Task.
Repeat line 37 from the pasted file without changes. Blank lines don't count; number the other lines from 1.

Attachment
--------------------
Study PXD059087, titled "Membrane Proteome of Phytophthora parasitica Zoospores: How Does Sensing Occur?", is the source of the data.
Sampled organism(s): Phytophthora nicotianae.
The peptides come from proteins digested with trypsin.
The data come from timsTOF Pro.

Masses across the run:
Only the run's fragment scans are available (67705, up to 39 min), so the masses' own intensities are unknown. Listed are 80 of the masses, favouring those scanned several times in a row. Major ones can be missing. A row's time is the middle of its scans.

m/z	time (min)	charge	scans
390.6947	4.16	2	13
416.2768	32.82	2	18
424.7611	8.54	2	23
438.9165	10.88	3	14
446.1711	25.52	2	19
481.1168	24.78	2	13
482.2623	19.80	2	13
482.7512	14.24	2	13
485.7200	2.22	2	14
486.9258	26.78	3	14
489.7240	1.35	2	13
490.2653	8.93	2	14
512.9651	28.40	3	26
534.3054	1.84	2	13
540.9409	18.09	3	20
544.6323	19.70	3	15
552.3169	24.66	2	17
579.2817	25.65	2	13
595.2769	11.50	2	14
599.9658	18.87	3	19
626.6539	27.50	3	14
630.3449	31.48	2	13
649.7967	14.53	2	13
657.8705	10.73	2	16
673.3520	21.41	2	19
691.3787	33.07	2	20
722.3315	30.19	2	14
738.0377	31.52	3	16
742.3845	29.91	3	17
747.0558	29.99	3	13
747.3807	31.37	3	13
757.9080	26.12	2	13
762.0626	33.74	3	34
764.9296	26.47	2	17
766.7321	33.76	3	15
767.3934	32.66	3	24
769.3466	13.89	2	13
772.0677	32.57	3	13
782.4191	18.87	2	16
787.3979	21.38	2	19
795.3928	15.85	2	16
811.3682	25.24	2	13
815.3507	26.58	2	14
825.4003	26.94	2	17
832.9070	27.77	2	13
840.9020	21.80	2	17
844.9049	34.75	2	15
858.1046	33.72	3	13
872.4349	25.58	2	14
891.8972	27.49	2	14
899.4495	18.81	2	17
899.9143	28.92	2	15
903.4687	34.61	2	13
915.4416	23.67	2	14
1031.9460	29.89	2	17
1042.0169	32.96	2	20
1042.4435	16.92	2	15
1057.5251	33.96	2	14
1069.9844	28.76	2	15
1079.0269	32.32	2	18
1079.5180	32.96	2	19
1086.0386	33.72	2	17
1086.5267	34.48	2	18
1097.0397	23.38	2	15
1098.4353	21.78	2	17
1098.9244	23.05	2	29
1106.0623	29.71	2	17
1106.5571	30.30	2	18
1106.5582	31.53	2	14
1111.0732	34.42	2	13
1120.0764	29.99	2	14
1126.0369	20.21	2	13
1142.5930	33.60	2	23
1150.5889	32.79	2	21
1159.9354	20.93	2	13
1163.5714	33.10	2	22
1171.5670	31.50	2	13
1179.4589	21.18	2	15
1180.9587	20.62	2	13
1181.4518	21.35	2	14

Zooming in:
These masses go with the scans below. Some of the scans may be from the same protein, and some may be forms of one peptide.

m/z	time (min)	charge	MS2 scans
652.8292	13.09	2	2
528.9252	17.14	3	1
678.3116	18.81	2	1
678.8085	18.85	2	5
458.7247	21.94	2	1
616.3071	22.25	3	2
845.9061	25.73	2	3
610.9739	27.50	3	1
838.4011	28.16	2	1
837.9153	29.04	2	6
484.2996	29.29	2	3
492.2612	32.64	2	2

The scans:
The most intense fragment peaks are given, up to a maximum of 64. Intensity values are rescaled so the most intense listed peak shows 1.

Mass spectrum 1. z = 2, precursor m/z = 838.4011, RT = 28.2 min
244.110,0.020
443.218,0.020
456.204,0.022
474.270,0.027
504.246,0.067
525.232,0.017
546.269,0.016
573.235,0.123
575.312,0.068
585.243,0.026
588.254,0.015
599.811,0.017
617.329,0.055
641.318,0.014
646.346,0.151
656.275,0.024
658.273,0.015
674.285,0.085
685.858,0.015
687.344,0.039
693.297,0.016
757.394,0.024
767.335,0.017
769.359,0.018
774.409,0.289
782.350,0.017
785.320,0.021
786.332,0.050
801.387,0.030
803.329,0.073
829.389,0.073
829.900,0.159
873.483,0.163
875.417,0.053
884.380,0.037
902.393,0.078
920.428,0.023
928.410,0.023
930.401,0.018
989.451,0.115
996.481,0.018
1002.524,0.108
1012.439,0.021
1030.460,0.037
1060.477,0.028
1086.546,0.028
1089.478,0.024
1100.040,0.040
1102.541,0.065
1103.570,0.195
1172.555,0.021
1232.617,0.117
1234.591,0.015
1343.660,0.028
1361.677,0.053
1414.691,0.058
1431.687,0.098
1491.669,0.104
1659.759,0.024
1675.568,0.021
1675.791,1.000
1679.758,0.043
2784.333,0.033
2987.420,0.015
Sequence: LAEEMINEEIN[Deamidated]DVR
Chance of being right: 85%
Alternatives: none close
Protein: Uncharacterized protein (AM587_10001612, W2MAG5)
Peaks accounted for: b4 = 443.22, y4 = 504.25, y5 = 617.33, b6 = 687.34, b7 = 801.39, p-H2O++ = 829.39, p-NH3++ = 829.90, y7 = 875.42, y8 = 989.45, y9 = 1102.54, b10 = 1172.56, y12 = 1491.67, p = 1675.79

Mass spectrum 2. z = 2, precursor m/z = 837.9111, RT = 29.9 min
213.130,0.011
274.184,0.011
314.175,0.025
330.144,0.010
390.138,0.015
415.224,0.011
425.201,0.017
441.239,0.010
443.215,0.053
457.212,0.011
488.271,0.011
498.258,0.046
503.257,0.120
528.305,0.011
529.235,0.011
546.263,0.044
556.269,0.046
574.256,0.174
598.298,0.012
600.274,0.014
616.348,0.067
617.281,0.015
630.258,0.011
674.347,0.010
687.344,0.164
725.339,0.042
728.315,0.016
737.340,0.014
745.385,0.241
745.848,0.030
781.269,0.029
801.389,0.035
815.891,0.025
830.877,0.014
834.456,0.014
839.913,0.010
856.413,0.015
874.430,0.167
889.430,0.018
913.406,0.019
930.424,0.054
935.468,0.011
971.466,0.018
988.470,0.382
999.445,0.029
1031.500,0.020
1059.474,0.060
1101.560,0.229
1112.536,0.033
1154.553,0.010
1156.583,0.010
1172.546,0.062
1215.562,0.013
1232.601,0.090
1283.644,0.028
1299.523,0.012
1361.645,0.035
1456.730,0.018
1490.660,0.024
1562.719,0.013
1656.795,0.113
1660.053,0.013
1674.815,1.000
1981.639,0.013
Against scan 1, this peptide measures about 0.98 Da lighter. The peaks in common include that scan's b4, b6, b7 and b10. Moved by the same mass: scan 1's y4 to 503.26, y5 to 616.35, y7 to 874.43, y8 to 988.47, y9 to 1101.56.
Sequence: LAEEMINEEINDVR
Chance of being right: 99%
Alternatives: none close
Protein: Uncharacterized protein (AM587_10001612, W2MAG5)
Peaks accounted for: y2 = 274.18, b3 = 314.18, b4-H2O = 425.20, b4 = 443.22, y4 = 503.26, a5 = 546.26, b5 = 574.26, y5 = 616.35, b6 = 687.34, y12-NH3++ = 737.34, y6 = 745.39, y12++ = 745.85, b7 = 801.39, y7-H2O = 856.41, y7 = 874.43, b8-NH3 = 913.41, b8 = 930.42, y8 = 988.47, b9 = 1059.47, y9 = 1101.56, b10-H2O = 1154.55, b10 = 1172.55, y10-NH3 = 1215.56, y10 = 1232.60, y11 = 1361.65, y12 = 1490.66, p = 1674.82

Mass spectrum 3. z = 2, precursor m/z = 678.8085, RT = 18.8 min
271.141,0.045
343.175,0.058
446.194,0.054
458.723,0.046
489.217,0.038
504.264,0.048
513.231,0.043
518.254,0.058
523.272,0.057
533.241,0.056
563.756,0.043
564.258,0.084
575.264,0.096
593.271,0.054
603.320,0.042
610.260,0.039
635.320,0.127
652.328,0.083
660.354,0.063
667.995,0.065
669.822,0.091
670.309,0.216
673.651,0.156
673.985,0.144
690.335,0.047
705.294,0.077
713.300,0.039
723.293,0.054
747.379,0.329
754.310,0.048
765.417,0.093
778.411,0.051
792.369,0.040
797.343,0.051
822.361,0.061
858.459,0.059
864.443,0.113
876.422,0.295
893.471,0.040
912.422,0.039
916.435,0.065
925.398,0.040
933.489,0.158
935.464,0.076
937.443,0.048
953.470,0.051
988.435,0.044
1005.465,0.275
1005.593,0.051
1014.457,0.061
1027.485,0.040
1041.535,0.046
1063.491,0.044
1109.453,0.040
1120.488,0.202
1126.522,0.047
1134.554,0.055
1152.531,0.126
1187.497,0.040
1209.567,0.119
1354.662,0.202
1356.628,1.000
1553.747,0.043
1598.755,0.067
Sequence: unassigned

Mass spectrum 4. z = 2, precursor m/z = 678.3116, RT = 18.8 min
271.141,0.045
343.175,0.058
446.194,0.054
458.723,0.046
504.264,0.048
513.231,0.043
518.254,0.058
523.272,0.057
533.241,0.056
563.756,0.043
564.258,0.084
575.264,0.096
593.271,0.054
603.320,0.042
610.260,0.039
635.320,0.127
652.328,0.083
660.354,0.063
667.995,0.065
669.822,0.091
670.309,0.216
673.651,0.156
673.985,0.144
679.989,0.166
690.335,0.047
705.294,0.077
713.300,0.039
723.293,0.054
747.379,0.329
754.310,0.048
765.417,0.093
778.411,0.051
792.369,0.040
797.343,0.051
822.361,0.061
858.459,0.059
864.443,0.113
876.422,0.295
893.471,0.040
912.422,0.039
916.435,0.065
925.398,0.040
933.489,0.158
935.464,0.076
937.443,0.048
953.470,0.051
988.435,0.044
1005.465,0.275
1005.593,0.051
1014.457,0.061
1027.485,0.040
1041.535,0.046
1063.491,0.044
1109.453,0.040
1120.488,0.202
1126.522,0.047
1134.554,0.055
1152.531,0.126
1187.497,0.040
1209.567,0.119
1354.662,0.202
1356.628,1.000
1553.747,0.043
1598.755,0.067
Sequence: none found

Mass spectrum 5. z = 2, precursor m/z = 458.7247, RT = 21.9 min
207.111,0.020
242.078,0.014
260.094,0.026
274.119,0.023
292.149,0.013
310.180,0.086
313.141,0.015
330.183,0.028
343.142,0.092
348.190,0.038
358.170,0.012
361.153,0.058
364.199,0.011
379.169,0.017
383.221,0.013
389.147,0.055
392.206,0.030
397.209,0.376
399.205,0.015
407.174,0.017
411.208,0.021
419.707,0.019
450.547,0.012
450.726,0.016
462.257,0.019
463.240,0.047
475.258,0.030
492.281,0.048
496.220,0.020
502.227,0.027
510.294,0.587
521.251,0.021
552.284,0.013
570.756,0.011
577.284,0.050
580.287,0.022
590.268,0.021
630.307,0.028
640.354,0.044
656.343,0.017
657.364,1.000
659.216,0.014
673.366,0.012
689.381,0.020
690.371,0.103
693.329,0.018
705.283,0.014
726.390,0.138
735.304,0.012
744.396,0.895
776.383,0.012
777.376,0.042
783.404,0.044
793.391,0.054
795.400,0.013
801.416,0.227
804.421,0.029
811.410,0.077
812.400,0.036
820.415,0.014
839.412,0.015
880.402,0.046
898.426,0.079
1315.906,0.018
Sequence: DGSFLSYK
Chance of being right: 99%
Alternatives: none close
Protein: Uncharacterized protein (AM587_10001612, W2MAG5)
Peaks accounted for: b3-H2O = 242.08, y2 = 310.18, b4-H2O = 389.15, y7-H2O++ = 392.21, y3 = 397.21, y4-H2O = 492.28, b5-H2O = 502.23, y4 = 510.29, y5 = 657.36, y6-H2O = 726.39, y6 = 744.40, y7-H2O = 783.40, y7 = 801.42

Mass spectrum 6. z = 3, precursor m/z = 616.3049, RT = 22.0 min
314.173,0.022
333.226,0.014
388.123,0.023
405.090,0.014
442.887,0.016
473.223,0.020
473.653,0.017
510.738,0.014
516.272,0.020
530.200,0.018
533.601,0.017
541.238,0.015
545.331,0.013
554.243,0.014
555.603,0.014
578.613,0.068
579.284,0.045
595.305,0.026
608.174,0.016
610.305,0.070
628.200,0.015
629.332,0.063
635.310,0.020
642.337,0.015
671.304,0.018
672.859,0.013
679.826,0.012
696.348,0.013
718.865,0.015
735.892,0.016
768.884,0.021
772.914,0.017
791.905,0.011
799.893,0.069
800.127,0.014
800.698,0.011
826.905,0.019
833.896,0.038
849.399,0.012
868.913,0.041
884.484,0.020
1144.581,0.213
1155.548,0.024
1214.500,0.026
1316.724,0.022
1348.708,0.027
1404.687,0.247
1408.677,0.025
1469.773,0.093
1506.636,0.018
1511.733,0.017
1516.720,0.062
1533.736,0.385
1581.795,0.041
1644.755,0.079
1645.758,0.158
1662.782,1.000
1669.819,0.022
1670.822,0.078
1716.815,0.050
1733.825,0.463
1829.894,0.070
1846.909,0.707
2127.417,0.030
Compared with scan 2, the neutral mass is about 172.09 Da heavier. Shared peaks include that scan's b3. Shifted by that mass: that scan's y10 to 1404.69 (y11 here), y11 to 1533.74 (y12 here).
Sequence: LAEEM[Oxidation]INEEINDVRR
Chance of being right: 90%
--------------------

747.0558	29.99	3	13